Piesik Piano TuningPiano Repair Service
John E. Piesik, RPT(760) 726-4665
 

 

Registered Piano Technician – Member of the Piano Technicians Guild
Serving North San Diego County – Since 1990

 

Tuning

Piano Tuning

Piano tuning involves adjusting the tension of each string to a particular pitch.  In a grand piano or upright piano there are 230+ strings that the piano tuner must adjust.  Each string is under about 200 pounds of tension…altogether, that's 20+ tons of tension that must be manipulated in order to achieve a fine tuning.

The Key Component

There are two essential jobs to accomplish when tuning a piano:  1) create a beautiful, harmonious tuning, and 2) ensure the tuning is stable and will last.  Stability is just as important as a magnificent tuning.  As they say in real estate investment, the most important thing is "Location, Location, Location."  In a similar light, a key component of piano tuning is "Stability, Stability, Stability."  Creating tuning stability is a skill that must be developed and conscientiously applied.  I use proven tuning techniques to ensure that stability is achieved in every tuning, thus maximizing your tuning investment.

 

Tuning Importance

An out-of-tune piano can discourage even novice musicians.  The elasticity of the piano wire, the age and quality of the piano, the amount of use the piano receives, combined with the piano’s continual adjustment to the humidity changes in your home, are all factors that will cause your piano to go out of tune.  A piano that is regularly tuned and serviced will be a more stable instrument that will hold its value much more so than a piano that is neglected.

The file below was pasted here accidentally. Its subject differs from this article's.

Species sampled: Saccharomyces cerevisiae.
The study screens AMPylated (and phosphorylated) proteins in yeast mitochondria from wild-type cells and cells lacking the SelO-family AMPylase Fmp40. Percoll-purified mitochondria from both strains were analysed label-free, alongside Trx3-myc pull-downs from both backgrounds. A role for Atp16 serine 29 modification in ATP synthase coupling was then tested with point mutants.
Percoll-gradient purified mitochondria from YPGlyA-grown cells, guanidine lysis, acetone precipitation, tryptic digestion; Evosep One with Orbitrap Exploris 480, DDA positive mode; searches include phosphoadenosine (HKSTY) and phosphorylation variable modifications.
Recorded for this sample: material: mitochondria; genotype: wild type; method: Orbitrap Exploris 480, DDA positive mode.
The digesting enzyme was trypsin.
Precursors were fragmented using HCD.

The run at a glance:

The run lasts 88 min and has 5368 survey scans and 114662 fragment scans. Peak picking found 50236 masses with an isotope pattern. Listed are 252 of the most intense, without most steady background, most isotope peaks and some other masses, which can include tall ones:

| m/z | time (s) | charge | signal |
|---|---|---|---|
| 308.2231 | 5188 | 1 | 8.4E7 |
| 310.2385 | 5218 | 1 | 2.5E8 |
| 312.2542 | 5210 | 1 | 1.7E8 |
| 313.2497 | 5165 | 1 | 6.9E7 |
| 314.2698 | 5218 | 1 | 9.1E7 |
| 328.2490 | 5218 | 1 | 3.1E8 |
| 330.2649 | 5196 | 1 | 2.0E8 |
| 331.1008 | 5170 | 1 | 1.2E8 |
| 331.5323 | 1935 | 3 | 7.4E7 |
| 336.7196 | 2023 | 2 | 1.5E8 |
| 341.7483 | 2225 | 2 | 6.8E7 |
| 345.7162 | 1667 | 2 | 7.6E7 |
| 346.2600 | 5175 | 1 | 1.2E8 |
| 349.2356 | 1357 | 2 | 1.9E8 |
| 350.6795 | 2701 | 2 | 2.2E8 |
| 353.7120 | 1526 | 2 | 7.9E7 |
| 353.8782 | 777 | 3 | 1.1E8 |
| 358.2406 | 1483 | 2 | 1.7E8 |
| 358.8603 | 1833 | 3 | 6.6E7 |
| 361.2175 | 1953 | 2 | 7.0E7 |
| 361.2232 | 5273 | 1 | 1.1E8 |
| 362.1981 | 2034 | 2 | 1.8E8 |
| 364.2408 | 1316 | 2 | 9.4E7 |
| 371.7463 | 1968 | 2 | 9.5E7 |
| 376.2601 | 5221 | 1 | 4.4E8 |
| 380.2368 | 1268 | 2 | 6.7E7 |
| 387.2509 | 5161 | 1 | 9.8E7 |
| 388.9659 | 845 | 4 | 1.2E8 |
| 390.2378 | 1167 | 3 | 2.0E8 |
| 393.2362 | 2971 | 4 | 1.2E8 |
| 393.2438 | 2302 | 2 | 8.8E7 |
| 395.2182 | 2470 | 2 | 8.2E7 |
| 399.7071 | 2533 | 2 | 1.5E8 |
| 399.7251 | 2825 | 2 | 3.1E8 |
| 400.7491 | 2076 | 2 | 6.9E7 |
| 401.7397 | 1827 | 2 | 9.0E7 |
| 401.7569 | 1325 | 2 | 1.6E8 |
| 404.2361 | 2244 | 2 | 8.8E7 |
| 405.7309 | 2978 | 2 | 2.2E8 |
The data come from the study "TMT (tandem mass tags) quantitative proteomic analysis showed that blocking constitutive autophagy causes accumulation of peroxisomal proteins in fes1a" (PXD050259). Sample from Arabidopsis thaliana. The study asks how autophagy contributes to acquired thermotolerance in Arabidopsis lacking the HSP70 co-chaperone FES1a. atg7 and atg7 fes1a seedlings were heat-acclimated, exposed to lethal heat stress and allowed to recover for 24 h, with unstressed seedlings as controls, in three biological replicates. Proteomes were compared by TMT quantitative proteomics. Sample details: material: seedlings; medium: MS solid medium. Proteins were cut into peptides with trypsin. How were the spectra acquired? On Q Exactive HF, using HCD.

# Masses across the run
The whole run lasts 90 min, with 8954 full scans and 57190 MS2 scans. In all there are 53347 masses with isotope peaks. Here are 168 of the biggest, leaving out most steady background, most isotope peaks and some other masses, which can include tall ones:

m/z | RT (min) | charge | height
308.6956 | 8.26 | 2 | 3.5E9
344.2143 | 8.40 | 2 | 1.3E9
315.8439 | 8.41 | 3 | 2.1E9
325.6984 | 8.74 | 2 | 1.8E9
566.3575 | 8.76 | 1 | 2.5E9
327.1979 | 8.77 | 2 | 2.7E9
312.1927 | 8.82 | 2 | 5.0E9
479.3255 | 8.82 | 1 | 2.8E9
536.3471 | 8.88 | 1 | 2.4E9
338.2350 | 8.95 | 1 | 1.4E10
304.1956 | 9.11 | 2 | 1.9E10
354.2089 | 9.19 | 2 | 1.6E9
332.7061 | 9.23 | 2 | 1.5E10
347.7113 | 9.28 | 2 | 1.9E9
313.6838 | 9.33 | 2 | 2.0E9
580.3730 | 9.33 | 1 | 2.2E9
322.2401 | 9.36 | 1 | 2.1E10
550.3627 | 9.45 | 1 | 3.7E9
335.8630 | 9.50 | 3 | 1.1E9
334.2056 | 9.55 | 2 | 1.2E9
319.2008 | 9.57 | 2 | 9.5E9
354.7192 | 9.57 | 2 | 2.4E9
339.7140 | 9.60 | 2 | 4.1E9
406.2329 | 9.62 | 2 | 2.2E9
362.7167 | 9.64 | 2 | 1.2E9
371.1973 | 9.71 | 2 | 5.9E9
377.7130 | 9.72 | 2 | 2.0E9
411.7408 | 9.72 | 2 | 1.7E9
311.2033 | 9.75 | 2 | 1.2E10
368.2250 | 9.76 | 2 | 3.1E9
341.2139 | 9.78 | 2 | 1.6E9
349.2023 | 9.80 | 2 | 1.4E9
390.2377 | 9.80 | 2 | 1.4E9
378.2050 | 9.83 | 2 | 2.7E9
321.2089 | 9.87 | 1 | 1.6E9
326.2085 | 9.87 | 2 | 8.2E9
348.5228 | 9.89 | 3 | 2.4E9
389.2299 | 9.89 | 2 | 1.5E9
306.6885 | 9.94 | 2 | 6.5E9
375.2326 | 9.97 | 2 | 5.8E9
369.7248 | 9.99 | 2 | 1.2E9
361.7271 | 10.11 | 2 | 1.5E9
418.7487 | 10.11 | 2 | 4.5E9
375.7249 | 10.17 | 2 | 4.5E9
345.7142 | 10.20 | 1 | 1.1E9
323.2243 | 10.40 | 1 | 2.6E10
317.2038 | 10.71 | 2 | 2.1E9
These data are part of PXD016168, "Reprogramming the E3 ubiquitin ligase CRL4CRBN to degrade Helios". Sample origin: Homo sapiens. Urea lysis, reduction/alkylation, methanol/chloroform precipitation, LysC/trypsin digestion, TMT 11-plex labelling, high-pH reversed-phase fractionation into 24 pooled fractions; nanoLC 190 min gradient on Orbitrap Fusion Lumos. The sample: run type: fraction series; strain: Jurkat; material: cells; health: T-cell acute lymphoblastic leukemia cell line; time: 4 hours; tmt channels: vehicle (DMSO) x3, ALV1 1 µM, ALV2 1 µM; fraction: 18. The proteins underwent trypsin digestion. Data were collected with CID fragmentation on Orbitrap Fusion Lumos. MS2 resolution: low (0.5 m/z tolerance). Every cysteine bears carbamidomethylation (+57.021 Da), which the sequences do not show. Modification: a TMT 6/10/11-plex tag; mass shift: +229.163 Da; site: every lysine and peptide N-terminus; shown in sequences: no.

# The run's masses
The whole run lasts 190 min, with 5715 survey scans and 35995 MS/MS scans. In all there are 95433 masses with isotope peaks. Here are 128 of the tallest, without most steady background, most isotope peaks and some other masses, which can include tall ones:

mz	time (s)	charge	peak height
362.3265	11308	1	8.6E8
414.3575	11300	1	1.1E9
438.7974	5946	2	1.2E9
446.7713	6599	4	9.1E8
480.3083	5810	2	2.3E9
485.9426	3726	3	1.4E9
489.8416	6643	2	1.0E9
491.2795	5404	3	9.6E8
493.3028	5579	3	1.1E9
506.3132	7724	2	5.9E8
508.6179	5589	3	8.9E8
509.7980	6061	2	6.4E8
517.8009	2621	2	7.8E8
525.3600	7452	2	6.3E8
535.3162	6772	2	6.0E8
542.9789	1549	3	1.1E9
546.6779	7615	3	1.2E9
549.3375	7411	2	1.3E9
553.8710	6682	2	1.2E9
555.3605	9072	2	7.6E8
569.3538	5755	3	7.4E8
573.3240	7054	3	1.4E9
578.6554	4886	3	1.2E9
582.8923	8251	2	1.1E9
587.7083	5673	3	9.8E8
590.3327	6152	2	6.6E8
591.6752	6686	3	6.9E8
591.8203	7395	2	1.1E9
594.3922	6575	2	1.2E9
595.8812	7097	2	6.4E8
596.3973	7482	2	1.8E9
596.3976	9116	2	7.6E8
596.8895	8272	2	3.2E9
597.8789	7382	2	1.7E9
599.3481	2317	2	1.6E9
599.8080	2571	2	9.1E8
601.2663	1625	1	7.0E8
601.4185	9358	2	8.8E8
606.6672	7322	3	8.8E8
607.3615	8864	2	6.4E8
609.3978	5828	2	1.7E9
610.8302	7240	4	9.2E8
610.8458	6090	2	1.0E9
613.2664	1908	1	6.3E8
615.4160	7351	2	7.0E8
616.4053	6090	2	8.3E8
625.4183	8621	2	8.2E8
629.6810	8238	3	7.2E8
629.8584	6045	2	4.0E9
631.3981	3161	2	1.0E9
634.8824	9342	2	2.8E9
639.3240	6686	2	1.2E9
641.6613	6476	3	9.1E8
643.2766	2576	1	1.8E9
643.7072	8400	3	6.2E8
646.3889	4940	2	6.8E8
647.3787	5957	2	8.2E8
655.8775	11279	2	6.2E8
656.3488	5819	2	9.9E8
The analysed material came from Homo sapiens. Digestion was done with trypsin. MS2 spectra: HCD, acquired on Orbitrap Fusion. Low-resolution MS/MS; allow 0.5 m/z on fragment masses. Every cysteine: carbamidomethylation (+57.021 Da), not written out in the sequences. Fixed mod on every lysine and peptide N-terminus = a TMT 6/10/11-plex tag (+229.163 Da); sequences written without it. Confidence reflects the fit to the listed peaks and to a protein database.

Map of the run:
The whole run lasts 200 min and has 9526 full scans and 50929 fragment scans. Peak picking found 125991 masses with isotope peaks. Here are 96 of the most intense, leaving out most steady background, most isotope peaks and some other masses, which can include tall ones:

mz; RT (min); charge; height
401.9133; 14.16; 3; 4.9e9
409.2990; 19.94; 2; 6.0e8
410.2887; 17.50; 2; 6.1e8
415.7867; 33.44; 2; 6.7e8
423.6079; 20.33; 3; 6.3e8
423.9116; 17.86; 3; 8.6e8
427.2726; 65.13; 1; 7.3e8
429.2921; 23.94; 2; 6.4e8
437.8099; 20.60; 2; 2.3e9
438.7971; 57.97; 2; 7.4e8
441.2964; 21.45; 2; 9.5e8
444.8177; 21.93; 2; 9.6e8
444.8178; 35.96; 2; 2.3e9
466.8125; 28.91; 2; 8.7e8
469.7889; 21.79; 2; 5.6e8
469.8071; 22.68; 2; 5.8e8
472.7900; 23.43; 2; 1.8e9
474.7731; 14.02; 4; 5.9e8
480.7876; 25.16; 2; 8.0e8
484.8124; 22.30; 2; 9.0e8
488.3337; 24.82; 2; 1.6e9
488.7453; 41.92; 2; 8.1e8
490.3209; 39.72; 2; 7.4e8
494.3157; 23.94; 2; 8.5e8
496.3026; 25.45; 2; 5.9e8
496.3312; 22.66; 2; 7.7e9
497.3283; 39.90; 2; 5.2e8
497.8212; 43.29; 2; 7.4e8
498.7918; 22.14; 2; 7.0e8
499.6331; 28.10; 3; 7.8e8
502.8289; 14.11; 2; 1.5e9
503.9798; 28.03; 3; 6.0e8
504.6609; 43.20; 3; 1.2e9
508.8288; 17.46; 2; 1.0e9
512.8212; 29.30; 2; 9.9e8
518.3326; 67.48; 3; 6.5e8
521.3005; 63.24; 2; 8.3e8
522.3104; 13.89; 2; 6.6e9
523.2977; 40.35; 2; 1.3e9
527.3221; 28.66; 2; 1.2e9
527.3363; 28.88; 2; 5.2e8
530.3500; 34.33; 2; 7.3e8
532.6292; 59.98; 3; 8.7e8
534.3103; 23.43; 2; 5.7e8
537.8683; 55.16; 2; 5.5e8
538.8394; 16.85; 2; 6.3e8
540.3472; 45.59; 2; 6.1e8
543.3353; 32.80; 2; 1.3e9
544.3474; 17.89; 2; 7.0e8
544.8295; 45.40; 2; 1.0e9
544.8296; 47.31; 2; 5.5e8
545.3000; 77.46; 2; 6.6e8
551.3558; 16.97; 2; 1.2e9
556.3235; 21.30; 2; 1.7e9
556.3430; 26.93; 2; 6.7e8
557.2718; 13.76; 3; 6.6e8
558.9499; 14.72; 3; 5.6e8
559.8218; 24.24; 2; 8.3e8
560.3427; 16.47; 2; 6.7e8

How Often Should a Piano Be Tuned?

Piano manufacturers recommend tuning twice a year for both grand pianos and upright pianos.  A new piano will require more frequent tunings especially during a new piano’s "break-in" period.  Note that even a seldom played piano should be tuned at least once a year.

Pitch Raise

Your piano was specifically designed to be tuned to the international concert pitch standard of A-440 cycles per second.  A piano that has not been tuned for several years, or has experienced extreme fluctuations in humidity, will change from A-440, typically dropping flat in pitch.  A piano that is significantly flat, or below A-440, may require what is termed a pitch raise.  A pitch raise is necessary to restore the strings close to their proper tension before a fine tuning can be successfully achieved.  The pitch raise procedure is analogous to a "rough tuning or double tuning," performed during the initial tuning appointment, typically at additional time and expense.

 

Tuning Approach

I trained aurally, tuning solely by ear for the first several years of my career.  Since then I have incorporated state of the art electronics as a complement to my ears.  Well-trained ears along with sophisticated electronics is a superb combination which results in the most pleasing, consistent, and stable tuning possible.

 

Contact Piesik Piano Tuning:

 

(760) 726-4665

 

E-mail:  john@piesikpiano.com

 

          

John E. Piesik, RPT | Registered Piano Technician | North San Diego County | (760) 726-4665 | © 2010 - 2017 Piesik Piano Tuning

 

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